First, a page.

Thursday, 3 January 2019

Because they are women

Today, I saw on twitter images of a young woman stripped naked with chickens and ropes tied around her waist. The story was that she stole the chickens. The incident happened at Nkpor, in Anambra State, Nigeria. In chapter two of my eBook (Speaking from the mind: unconventional thoughts) I discussed the act of stripping a woman alleged to have committed an offence (or a crime) naked. In my eBook I tried to understand why men, in particular, take pleasure in stripping a woman naked in public for allegedly committing a crime. For me the act is a stereotype against women. I ended up with a proposition that somehow helped me to understand the reason behind the act. My proposition centred on the opposite of the usual “why” question, which is “why not”. My argument is that the premise upon which such a stereotype against women is formed is simply “why not” - which is followed by the reason “because they are women”. A lot of men conceive the idea that women are the weaker sex created out of the abundance of men and should be eternally inferior for such a divine gesture - the notion that a woman was created out of a man’s ribs. For me the logic of “why not” appears to be dominant over “why”. My argument is that if you are looking for a reason to do something or justify your actions asking yourself “why” will not be as convincing as asking yourself “why not”. For example, if those men who find pleasure in stripping a woman naked ask themselves why they are doing it they may not be persuaded to carry out the act. So they prefer the easier option which is why can’t they do it and that provides them with all the reasons in the world to do it. This dehumanising act has undertones of a patriarchal society which is nurtured and sustained by a male-dominance mindset. As long as we continue to live in a patriarchal society where men view a woman’s privacy as a privilege to the woman such a dehumanising act will continue to happen. The worst is that the law enforcement system is porous, which is why people who perpetrate such a dehumanising act continue to get away with it. 

Sunday, 30 December 2018

Brief retrospection of 2018

In retrospection, the year 2018 was a good year, in overall, though it was full of numerous challenges. The challenges came with several mistakes. But I have no regrets whatsoever for the mistakes. I am grateful for the lessons that my mistakes taught me. One of my greatest challenges in the year 2018 was when some of the values that I hold contradicted with the principles that I uphold. I am still in that space where I am learning to reconcile my values with my principles. I hope to become better in the incoming year. 

Many times in the year I found myself confronted with situations similar to that of an Armorer. I had to choose between keeping the faith of an Armorer or answering the morality question. It is often difficult trying to convince yourself that there are things more important in life than money when you are confronted with situations where money seems to be the only answer. What is even more difficult is trying to subdue your appetite for vanity when the choices at hand are skewed against your options. But I tried not to keep the faith of an Armorer. For me, in the course of the year it wasn’t about the price going to the highest bidder. It wasn’t about me succumbing to the conventional wisdoms. And it wasn’t about me being politically correct. Rather it was about me being the best version of myself. It was about me leading a life I would be proud of if I read it as a story in a book.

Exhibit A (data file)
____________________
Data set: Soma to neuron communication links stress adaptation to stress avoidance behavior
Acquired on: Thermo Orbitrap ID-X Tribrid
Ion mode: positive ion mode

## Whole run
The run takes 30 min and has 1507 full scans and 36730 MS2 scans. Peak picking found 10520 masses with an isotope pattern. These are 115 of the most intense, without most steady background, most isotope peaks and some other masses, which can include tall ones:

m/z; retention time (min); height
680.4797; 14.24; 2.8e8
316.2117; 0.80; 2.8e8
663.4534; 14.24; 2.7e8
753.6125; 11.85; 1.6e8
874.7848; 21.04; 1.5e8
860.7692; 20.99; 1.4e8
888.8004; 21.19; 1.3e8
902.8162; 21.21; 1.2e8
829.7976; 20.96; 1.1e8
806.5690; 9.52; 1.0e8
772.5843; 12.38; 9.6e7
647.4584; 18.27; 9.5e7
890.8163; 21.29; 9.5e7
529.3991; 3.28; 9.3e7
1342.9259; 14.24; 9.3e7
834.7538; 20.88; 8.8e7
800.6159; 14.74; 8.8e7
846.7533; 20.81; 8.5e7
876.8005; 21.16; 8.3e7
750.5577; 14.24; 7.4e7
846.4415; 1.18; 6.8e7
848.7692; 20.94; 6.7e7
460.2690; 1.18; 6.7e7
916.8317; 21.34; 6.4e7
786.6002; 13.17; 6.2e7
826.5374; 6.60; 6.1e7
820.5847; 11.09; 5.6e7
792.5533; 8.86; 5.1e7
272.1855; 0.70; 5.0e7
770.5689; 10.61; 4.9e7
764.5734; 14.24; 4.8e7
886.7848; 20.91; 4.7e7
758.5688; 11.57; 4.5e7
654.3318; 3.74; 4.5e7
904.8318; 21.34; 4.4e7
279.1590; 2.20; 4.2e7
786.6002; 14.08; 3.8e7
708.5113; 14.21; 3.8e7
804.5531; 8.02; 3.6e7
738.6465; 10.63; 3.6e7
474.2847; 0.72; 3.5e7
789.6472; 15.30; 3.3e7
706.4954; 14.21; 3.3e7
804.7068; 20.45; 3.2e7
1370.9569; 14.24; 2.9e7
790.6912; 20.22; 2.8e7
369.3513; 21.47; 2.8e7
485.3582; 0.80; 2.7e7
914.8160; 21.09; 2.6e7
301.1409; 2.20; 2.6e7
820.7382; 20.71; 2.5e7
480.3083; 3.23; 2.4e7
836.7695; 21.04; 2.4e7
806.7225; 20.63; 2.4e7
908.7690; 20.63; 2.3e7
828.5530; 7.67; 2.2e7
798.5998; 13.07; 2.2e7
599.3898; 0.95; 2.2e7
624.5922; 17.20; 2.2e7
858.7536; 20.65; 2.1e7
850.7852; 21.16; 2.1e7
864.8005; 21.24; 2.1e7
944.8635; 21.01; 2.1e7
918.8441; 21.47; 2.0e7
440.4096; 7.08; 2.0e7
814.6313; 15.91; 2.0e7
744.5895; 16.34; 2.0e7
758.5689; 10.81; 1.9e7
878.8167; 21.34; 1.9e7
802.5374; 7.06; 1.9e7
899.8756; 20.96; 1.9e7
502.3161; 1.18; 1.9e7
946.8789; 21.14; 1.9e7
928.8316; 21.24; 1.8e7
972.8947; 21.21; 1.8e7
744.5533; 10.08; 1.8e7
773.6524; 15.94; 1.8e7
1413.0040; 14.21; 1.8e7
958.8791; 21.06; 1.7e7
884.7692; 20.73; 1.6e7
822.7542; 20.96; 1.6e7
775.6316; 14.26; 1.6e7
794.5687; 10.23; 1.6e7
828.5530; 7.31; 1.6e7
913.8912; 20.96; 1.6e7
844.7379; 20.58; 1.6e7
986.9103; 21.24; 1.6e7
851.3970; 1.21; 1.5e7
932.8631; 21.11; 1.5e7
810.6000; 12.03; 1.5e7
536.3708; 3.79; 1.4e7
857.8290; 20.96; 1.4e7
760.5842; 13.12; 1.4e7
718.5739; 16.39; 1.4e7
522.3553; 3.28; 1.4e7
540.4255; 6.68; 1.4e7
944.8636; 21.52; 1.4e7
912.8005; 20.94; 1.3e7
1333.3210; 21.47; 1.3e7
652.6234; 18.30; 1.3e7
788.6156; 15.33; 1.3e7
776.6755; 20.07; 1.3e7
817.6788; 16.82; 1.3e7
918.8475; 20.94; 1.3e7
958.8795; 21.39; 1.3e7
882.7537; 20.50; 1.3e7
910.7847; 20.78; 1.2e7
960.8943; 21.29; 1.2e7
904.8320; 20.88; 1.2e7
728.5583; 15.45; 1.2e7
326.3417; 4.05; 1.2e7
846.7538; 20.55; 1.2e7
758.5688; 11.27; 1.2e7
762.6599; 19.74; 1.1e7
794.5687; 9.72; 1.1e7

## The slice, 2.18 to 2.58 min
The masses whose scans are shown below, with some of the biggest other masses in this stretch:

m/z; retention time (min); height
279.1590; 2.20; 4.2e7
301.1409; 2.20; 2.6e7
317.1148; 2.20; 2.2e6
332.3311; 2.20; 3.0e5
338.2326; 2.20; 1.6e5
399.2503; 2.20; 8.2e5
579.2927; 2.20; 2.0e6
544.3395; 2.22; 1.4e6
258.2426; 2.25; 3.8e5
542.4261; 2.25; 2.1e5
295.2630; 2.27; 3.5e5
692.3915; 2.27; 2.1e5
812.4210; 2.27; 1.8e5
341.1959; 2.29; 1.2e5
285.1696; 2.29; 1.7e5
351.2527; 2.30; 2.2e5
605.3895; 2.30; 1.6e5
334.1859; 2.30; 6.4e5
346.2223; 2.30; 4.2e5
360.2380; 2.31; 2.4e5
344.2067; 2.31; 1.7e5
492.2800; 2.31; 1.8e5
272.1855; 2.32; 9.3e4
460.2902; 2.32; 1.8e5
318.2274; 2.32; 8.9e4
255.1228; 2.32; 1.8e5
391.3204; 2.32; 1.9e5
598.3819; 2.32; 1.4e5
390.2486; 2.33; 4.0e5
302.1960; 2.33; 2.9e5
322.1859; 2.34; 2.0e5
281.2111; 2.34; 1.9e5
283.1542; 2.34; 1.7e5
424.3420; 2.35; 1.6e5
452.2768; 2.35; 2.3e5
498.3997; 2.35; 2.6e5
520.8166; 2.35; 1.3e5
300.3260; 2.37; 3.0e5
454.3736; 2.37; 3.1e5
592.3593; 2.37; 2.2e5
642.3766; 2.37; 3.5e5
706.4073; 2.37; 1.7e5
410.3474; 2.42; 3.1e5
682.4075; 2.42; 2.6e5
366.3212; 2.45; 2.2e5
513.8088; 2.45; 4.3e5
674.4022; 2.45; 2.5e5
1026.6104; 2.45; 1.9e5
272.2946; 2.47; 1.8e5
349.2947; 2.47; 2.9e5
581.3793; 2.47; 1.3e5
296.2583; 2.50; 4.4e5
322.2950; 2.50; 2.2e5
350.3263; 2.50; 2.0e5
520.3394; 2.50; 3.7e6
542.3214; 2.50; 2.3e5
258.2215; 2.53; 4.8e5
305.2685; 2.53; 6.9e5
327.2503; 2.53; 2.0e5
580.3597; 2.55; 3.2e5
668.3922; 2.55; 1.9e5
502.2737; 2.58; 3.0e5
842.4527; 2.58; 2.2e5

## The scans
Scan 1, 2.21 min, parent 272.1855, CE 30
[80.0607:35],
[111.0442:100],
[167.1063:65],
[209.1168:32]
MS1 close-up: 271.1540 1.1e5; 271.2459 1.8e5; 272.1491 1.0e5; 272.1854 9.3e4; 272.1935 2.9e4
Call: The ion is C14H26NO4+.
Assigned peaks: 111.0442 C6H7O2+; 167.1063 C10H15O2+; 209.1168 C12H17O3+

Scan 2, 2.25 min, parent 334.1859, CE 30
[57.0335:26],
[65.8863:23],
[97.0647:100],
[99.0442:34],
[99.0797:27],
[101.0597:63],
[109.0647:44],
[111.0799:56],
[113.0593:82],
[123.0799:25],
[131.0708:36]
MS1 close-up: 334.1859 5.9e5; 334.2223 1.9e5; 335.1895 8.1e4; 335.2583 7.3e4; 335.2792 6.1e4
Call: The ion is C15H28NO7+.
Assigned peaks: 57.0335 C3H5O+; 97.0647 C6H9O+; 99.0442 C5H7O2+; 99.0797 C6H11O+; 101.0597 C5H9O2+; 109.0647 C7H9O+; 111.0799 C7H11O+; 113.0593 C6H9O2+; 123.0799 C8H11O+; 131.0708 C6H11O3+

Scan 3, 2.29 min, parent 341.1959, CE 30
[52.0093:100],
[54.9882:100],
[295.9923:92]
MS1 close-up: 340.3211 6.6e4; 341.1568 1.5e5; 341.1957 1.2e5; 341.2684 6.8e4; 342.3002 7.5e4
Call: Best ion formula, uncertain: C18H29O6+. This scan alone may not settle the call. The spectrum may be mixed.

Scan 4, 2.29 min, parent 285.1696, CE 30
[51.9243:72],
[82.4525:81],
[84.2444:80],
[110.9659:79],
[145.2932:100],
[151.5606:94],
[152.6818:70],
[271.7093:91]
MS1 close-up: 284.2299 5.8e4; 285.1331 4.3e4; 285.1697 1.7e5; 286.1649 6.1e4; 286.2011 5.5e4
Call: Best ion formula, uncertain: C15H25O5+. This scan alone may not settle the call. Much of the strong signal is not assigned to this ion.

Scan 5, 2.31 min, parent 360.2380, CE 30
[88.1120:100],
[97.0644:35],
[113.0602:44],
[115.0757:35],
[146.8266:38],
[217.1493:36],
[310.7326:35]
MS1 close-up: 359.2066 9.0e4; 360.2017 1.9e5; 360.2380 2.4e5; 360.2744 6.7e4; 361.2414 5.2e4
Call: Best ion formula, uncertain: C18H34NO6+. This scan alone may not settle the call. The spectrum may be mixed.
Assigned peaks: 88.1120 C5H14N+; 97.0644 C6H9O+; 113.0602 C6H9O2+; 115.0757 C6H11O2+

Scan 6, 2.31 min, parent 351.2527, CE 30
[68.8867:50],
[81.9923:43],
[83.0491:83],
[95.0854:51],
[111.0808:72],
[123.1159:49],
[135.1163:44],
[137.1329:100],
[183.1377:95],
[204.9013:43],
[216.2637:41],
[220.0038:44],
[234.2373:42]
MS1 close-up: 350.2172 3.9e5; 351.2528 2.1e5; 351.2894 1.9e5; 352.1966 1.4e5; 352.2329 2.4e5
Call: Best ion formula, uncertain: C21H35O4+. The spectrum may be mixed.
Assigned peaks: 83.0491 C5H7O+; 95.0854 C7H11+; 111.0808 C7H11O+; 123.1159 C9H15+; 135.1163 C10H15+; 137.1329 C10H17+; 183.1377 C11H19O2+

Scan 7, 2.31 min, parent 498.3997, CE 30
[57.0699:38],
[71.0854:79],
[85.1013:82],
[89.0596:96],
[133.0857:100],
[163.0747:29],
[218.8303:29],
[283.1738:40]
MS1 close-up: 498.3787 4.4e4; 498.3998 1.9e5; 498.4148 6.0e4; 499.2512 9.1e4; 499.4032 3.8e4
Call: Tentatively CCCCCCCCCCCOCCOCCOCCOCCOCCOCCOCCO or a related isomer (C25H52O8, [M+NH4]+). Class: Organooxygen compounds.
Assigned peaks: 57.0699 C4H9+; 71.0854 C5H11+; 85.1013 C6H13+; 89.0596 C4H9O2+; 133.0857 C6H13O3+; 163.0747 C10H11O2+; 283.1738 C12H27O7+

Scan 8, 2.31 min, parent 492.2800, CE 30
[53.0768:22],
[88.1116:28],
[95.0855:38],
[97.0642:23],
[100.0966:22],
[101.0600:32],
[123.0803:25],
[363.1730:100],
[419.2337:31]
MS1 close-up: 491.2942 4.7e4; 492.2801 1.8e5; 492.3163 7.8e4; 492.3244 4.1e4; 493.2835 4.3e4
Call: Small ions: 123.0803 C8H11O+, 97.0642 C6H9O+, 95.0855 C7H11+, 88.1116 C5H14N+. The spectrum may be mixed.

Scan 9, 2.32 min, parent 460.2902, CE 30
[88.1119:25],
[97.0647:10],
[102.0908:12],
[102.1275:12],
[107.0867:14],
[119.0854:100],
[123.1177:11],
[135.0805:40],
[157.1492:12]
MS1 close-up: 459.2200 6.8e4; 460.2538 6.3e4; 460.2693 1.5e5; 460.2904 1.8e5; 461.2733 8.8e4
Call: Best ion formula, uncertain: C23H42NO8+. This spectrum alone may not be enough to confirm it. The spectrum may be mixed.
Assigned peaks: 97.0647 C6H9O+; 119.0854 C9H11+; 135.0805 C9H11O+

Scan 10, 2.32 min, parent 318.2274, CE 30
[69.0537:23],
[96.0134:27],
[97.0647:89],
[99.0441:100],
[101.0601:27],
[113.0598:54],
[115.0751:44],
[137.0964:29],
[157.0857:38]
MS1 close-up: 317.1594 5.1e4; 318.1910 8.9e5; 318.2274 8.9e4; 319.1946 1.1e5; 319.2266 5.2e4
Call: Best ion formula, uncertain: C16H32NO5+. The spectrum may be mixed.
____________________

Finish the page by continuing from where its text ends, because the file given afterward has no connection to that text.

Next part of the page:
The first time I heard about the faith of an Armorer was from my father. I think it was in 1997 in his office at Our Lady’s. It was on a Saturday, I remember. He was having a conversation with his boss, Late Chief Ignatius Onuorah, Ọdịnaigwemmandụ 1 of Agụlụ, and I was executing the task I had been given - sorting out the printed Sunday bulletins. But I was eavesdropping, as I always did. They were discussing the work of George Bernard Shaw. It was one of his masterpieces; a play called Major Barbara, screened in 1905. They discussed a scene in Act III of the play that involved Barbara Undershaft, Adolphus Cusins, and Lady Britomart Undershaft. Though both men strongly believed in the morality question, however, they shared the view in the possibility of buying the Salvation Army. In the course of the year I invoked the lessons I drew from that conversation to deal with my situations.

Three years later, the second time I heard about the faith of an Armorer, it was my father and I having a conversation. It was about an incident that happened under his watch at the office; an incident that nearly destroyed the good name he had built for decades. It was a challenging time. But at the end of it all he still maintained his good name. Chief Igwemmadu still remained his close ally until he (my father) joined his ancestors. And then Chief followed few years later. I am sure they are still close allies on the other side. Like my father, I tried in the course of the year to maintain close to my allies regardless of how challenging the times were. 

I hope in the coming year to remain resilient in the values that I proclaim and resolute in upholding the principles that I believe in. I hope to continue to learn how to deal with my unconscious biases. Most importantly, I hope to continue to maintain my zero expectation attitude. 

I hope you have a wonderful new year, 2019! 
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